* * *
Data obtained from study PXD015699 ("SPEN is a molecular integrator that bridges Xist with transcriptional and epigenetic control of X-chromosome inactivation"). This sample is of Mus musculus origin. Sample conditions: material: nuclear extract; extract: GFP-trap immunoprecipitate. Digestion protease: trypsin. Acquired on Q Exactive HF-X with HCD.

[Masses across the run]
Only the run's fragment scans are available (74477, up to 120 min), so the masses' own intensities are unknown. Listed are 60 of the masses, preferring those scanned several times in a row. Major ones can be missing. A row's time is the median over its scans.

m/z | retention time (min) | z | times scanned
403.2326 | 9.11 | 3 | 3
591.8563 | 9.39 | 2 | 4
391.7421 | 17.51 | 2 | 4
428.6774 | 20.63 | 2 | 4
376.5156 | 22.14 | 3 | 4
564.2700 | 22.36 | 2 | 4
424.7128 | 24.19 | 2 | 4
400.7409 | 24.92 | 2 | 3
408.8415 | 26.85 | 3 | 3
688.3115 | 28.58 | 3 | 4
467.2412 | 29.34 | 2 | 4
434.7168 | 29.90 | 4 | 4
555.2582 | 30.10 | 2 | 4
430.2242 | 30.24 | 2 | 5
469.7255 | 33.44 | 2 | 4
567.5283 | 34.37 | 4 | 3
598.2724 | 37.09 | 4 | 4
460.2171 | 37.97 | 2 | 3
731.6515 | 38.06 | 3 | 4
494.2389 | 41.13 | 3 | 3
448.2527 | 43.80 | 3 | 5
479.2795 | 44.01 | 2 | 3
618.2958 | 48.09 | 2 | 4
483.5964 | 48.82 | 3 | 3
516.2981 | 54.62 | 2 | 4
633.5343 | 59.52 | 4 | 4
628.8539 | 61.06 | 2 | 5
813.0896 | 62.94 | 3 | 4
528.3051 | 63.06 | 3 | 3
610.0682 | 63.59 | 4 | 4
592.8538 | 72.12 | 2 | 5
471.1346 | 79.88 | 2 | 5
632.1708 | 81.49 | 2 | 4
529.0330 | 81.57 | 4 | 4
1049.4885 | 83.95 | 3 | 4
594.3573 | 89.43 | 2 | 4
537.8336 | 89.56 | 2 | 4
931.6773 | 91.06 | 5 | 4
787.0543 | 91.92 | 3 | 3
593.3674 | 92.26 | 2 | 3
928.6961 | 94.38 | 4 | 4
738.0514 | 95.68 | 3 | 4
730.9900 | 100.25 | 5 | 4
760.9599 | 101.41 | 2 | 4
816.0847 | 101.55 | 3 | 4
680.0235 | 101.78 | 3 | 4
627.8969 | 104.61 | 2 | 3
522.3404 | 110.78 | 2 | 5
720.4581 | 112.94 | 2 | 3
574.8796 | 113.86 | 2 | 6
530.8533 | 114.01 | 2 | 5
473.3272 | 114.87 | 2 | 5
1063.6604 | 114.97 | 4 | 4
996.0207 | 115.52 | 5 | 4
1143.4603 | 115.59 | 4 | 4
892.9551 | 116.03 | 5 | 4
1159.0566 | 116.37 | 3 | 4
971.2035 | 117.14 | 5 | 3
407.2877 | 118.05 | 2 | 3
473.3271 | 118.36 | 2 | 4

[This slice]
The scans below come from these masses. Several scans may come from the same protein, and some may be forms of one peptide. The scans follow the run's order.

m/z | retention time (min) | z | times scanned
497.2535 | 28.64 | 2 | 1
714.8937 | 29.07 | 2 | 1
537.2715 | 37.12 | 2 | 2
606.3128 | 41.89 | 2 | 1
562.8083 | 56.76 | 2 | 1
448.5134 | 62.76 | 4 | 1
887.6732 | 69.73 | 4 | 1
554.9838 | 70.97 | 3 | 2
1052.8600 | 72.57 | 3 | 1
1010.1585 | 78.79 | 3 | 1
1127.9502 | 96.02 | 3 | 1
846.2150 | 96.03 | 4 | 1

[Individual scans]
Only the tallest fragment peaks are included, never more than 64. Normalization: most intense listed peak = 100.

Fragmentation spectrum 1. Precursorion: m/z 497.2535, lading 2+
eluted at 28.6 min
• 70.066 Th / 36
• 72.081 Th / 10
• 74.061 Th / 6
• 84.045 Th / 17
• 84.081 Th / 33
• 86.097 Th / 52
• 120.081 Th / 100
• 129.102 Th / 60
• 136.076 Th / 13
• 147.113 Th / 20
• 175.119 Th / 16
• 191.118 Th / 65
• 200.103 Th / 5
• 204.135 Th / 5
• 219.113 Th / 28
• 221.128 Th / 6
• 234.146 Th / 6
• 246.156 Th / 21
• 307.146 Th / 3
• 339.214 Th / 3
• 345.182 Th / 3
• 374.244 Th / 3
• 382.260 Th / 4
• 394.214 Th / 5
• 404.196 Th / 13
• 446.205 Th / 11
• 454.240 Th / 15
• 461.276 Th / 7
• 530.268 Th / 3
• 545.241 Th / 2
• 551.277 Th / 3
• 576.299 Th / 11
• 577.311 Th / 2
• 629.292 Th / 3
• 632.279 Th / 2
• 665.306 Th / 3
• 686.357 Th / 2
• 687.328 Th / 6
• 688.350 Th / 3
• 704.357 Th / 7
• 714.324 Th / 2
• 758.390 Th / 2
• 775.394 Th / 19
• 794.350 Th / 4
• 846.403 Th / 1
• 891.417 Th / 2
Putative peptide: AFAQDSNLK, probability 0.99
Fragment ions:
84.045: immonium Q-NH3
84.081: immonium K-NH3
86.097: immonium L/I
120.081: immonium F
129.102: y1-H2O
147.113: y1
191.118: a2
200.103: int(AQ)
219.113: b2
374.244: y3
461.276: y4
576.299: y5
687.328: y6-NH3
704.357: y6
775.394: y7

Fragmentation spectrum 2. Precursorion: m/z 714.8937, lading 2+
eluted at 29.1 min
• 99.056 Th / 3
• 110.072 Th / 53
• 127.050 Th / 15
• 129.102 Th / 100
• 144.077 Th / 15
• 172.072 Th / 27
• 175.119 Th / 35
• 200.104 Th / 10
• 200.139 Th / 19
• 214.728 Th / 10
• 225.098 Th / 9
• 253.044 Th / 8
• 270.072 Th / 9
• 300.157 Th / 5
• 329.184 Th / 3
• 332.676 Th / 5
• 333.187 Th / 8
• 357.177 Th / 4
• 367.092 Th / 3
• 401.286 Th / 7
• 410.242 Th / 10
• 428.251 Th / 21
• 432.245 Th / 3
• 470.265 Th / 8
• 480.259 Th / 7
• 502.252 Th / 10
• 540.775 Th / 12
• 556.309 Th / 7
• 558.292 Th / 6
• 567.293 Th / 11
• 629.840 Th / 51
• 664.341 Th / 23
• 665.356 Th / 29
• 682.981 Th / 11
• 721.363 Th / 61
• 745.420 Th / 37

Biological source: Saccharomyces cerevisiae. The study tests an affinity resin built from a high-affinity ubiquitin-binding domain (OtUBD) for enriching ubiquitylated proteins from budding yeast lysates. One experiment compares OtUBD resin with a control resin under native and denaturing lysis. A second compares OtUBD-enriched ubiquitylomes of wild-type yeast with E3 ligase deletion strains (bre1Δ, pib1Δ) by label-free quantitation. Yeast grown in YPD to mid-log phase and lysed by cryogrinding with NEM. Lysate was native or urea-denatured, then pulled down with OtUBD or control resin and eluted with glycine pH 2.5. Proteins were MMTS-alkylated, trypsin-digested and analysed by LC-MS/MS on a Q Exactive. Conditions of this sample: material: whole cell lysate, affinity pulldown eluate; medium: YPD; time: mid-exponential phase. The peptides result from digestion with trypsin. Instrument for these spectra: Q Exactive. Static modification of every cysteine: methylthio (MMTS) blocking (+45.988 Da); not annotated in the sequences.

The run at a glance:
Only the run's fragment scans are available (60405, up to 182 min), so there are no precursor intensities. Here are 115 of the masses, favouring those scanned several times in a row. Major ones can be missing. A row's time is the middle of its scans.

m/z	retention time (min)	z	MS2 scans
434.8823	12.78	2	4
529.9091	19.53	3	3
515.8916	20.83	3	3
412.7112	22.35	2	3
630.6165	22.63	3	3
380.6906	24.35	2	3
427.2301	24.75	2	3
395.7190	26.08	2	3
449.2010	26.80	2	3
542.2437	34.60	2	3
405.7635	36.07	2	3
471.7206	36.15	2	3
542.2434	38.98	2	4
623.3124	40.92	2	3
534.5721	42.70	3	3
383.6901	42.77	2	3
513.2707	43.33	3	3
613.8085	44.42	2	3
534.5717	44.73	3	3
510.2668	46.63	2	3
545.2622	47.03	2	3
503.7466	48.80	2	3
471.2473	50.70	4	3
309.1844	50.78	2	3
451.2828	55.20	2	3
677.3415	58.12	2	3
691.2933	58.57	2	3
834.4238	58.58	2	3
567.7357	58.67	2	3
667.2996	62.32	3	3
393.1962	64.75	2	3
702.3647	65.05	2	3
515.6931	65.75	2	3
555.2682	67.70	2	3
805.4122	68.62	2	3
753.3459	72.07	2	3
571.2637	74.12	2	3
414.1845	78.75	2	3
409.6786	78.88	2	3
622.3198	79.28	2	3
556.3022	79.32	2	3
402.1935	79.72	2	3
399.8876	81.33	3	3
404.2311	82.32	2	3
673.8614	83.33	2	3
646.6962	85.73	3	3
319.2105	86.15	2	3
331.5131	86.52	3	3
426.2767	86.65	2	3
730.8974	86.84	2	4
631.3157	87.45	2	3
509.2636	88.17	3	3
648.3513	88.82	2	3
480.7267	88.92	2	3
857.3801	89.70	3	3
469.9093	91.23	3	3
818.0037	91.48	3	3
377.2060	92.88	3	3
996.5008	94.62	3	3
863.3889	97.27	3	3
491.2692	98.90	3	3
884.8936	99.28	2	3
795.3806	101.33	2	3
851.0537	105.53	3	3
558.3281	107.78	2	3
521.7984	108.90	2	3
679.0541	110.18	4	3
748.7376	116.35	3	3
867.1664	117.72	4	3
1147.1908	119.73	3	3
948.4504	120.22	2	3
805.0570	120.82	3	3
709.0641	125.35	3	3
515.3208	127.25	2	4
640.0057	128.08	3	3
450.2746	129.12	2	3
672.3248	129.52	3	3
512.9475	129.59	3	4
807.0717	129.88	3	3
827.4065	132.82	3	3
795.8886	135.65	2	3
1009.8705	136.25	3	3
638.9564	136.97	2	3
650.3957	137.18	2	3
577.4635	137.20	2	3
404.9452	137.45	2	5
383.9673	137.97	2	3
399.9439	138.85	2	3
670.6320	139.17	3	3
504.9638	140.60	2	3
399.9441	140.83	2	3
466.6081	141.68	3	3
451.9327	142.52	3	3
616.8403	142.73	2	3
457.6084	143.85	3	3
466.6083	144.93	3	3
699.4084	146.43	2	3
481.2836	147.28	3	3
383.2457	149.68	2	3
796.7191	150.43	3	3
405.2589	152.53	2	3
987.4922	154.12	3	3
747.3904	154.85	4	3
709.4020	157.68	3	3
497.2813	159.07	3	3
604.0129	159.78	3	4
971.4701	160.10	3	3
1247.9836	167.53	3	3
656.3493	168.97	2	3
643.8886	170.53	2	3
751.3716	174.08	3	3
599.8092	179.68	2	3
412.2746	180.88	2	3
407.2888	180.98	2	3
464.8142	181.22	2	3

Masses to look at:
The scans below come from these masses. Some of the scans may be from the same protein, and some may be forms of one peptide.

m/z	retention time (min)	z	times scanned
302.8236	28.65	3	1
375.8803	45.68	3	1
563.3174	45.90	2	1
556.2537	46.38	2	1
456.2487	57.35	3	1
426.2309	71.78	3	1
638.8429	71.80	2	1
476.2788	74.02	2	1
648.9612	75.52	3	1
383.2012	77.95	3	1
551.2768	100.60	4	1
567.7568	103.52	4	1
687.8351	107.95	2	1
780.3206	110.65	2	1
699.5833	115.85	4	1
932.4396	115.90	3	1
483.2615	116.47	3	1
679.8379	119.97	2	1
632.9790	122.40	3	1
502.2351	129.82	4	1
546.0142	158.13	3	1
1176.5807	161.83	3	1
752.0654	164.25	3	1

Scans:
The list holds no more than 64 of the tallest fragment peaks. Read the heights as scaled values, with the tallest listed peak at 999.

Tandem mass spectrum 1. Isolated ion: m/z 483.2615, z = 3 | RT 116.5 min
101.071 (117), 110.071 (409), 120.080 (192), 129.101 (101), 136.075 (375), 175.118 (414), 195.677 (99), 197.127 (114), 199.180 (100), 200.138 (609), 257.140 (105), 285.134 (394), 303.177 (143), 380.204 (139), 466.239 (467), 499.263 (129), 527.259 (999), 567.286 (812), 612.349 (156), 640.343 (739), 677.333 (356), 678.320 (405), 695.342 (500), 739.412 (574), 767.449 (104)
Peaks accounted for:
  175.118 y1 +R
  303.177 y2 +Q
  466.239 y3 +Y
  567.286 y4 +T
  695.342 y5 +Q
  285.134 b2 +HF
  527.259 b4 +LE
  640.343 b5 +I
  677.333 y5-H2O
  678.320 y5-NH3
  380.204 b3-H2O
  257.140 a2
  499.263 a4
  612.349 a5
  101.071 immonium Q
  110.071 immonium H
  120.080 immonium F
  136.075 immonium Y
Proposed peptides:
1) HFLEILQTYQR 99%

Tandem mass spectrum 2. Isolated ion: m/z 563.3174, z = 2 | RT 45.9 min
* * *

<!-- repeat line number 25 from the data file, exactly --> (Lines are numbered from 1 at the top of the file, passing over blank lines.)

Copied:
448.2527 | 43.80 | 3 | 5